Tour Locations | The Battle of Britain House: A Walk Through Ruislip Woods
Gatehouse and driveway
You'll come to our next stop a few steps ahead of you
Along the way, you might have noticed a rectangular brick sewage access point and pieces of ceramic drainage pipes, the first evidence of the house that once stood here. You are now standing next to what used to be the gatehouse and main driveway of the mansion.
With the gatehouse behind you, slowly follow the driveway deeper into the woods. There's a fork marked in our route coming up ahead of you. Remember to follow the route left, going clockwise.
Meyer Franklin Kline acquires the lease to the Horsens house in the 1920s. Kline is a well-travelled socialite from Tennessee, a refined and cosmopolitan man whose sole purpose in life was to see as much of the world as possible. He made his fortune compiling a guide on behalf of a Japanese shipping company based in Osaka.
Please slow down in this section while I tell you more.
By 1935, Kline boasted he had travelled around the world 22 times, and therefore was 22 days younger than everyone else on earth, since he crossed the International Date Line always in an easterly direction. His deep knowledge of global ports of call was consigned to the Official Shippers Guide: an annual leather-bound volume containing every bit of information imaginable on all major ports of the world. Containing tips about the best hotels and restaurants, local customs, import and export data, even local weather conditions, the Official Shippers Guide was a world-class travel companion that could be found in every cabin of every ship of Osaka Shosen Kaisha, the Japanese Shipping company Kline worked for.
Left and right of the driveway, you may notice further evidence of the mansion, such as more sewage access points, an old sign, fallen electricity poles, and the brick housing of old electricity mains.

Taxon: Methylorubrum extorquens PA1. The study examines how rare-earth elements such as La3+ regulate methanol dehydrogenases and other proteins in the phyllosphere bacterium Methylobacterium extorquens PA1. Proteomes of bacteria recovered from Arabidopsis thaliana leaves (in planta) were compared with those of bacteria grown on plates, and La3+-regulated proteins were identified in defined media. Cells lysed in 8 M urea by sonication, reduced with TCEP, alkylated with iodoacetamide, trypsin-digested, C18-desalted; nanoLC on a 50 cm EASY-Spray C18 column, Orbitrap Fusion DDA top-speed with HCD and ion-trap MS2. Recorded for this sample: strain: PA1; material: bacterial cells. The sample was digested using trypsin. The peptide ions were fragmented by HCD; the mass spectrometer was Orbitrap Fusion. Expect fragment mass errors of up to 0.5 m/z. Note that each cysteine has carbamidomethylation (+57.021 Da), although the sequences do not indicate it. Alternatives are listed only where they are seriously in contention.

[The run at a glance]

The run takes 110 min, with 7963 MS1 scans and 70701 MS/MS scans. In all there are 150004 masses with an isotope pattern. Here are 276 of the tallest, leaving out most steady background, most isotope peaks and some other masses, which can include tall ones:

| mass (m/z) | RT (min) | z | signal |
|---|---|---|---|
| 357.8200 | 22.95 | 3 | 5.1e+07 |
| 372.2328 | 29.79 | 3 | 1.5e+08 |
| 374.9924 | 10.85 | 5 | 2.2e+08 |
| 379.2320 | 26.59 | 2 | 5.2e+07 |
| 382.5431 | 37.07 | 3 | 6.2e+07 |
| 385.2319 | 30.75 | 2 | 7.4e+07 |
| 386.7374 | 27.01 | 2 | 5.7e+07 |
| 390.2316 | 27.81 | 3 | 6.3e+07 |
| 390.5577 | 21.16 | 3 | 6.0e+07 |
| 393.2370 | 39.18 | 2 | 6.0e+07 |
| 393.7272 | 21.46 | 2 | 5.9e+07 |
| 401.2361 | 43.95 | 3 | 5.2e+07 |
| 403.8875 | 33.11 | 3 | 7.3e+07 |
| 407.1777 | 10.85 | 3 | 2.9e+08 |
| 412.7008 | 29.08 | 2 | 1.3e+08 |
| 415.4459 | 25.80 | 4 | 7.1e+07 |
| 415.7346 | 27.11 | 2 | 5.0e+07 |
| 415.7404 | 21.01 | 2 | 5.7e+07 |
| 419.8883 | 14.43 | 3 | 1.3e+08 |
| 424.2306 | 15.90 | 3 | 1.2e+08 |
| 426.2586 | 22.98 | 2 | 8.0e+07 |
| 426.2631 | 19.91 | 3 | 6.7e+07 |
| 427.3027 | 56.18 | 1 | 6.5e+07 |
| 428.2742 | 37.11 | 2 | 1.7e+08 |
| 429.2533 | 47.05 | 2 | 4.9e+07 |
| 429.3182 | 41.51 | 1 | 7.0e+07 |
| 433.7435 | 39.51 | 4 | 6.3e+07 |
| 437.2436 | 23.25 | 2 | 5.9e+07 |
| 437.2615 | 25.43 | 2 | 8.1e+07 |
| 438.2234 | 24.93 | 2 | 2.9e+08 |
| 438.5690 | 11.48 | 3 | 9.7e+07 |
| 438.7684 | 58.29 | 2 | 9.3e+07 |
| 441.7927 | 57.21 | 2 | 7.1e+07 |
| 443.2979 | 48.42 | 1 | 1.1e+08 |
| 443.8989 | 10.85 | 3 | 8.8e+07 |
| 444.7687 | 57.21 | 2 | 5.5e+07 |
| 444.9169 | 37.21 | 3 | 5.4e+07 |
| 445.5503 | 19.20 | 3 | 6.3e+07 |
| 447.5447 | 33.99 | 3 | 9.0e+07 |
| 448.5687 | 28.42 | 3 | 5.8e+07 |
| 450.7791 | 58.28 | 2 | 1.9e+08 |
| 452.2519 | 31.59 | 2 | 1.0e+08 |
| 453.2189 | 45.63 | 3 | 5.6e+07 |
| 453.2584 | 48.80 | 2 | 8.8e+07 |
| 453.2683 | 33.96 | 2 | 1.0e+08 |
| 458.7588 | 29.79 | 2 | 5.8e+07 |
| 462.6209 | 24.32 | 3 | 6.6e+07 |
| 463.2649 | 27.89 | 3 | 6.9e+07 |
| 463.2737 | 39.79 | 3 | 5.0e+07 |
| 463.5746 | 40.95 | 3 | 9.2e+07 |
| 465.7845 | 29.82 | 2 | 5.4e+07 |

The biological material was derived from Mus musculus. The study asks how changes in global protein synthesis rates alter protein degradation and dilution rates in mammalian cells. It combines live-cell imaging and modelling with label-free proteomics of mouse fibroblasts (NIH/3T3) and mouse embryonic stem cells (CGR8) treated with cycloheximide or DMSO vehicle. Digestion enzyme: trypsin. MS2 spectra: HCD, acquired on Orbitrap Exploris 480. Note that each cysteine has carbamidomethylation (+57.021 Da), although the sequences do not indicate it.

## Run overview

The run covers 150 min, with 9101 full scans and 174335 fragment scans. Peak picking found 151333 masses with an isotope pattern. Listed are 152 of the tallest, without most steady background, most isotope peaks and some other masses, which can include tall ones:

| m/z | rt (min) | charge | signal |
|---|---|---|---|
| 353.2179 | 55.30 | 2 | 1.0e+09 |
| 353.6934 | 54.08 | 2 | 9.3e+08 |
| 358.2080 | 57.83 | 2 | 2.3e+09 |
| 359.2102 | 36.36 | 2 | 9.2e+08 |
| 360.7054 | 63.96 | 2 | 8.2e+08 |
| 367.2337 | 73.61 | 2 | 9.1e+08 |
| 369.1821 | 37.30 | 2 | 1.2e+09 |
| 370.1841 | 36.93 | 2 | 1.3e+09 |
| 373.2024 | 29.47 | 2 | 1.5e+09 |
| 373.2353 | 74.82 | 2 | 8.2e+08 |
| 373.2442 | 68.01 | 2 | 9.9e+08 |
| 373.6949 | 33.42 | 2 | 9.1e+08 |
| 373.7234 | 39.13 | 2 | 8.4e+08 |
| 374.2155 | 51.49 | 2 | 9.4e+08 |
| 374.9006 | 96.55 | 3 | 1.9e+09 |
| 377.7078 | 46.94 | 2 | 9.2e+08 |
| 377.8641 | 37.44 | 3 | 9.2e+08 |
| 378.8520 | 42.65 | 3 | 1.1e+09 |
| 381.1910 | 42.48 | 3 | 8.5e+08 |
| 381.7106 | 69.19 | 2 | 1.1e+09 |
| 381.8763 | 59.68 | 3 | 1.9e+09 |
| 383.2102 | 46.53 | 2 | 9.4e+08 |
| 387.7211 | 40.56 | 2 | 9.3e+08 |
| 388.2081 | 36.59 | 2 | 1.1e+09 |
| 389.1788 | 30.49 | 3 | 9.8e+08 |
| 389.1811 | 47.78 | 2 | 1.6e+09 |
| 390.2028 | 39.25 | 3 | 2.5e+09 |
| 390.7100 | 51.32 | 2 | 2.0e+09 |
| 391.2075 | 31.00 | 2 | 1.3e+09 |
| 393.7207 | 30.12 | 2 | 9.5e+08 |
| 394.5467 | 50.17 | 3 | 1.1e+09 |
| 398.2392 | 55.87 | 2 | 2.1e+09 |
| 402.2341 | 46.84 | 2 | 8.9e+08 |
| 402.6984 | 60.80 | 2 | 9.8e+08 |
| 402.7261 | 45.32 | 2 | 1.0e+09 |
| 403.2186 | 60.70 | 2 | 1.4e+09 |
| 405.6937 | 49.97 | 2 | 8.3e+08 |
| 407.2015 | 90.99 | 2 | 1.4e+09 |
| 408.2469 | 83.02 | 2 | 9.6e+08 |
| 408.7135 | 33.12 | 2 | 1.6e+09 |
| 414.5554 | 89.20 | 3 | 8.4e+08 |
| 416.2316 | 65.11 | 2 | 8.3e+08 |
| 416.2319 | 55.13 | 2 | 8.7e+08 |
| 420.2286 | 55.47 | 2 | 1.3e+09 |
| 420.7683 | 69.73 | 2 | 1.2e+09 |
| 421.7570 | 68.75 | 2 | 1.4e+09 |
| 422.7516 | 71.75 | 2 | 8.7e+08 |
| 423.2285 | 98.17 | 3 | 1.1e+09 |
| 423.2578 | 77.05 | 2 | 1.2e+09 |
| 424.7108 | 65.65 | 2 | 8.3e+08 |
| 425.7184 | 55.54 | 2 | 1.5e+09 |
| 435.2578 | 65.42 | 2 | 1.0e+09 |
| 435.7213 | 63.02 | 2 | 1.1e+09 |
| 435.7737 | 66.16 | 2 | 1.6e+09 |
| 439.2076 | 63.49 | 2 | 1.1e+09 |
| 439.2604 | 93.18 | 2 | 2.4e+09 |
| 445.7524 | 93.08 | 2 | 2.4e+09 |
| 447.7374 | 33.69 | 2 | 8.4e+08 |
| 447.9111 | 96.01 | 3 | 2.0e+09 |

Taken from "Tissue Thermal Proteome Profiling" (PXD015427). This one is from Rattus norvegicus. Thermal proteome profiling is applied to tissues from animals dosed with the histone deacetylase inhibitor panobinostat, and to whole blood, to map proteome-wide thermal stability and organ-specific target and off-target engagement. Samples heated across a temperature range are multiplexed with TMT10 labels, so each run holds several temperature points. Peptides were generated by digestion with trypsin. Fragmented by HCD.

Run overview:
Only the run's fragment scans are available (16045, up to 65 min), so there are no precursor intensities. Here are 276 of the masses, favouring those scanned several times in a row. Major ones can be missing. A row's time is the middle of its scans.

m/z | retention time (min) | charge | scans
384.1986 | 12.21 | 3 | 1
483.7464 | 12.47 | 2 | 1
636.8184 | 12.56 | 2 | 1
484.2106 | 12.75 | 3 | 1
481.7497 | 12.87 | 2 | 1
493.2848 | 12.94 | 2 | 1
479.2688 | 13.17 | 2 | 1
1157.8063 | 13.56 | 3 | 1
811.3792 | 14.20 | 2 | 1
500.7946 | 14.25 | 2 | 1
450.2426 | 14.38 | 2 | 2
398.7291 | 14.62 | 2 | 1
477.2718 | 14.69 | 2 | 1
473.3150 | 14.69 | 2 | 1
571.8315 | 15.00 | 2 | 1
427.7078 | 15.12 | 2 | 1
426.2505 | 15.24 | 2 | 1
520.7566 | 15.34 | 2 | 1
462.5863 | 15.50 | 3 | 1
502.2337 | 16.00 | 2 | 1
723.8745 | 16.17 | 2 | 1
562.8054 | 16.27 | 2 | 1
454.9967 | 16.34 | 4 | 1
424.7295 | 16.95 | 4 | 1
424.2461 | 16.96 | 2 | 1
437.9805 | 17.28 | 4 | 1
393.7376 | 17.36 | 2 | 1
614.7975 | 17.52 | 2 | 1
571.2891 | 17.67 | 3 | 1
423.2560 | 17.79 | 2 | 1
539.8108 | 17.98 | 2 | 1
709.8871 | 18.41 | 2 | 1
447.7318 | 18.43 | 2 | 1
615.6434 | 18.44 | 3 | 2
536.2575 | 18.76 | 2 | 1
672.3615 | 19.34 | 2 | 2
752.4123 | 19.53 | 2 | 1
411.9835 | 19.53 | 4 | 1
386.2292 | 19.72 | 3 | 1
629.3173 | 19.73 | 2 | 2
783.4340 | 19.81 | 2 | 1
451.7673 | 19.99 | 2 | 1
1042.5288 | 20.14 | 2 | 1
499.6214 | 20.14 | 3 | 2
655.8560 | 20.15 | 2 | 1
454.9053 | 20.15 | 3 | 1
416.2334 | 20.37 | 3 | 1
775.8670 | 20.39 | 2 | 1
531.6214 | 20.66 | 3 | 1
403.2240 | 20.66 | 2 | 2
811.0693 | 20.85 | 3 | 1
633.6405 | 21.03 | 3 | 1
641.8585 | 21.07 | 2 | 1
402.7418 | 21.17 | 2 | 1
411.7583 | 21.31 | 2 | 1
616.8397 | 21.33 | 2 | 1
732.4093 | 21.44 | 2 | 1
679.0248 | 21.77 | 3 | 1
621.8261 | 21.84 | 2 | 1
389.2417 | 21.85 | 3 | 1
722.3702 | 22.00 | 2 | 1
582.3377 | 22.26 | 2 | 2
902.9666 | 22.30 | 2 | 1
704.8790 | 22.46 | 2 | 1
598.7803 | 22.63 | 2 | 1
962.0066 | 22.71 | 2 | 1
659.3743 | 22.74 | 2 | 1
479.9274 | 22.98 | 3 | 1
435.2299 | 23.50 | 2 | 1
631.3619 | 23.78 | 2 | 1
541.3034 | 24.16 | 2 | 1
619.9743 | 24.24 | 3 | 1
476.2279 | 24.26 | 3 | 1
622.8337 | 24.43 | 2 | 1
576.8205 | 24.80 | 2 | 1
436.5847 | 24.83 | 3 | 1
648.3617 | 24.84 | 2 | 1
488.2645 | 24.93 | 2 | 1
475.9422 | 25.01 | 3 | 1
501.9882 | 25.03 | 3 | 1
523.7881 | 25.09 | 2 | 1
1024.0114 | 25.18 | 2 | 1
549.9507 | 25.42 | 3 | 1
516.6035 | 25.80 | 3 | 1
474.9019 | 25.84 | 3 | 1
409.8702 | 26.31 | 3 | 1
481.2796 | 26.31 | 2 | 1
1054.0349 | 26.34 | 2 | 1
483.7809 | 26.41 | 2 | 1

Please continue to make your way up the driveway, remembering that our route is looping in a clockwise direction. At the end of the driveway, you will notice the path trailing off to the right. Follow it to reach the remains of the car park, which are well hidden in the foliage, and pause there.
Kline made a fortune as a travel writer, from book sales and also from advertising space in his popular guide. He invested a lot of his wealth in turning Horsens into a veritable mansion, renaming it Kokyo, after the Japanese Imperial Palace. He'd bring artefacts back from his travels, such as the pair of bronze Chinese lions that once adorned the steps, and other oriental garden ornaments. He also installed the expensive wood panelling and furnishings of a state cabin from one of the Japanese passenger ships in the dining room.
You should be approaching the old car park now. Not much of it is visible today under the thick foliage, but you might recognize it from its concrete and steel pipe fencing.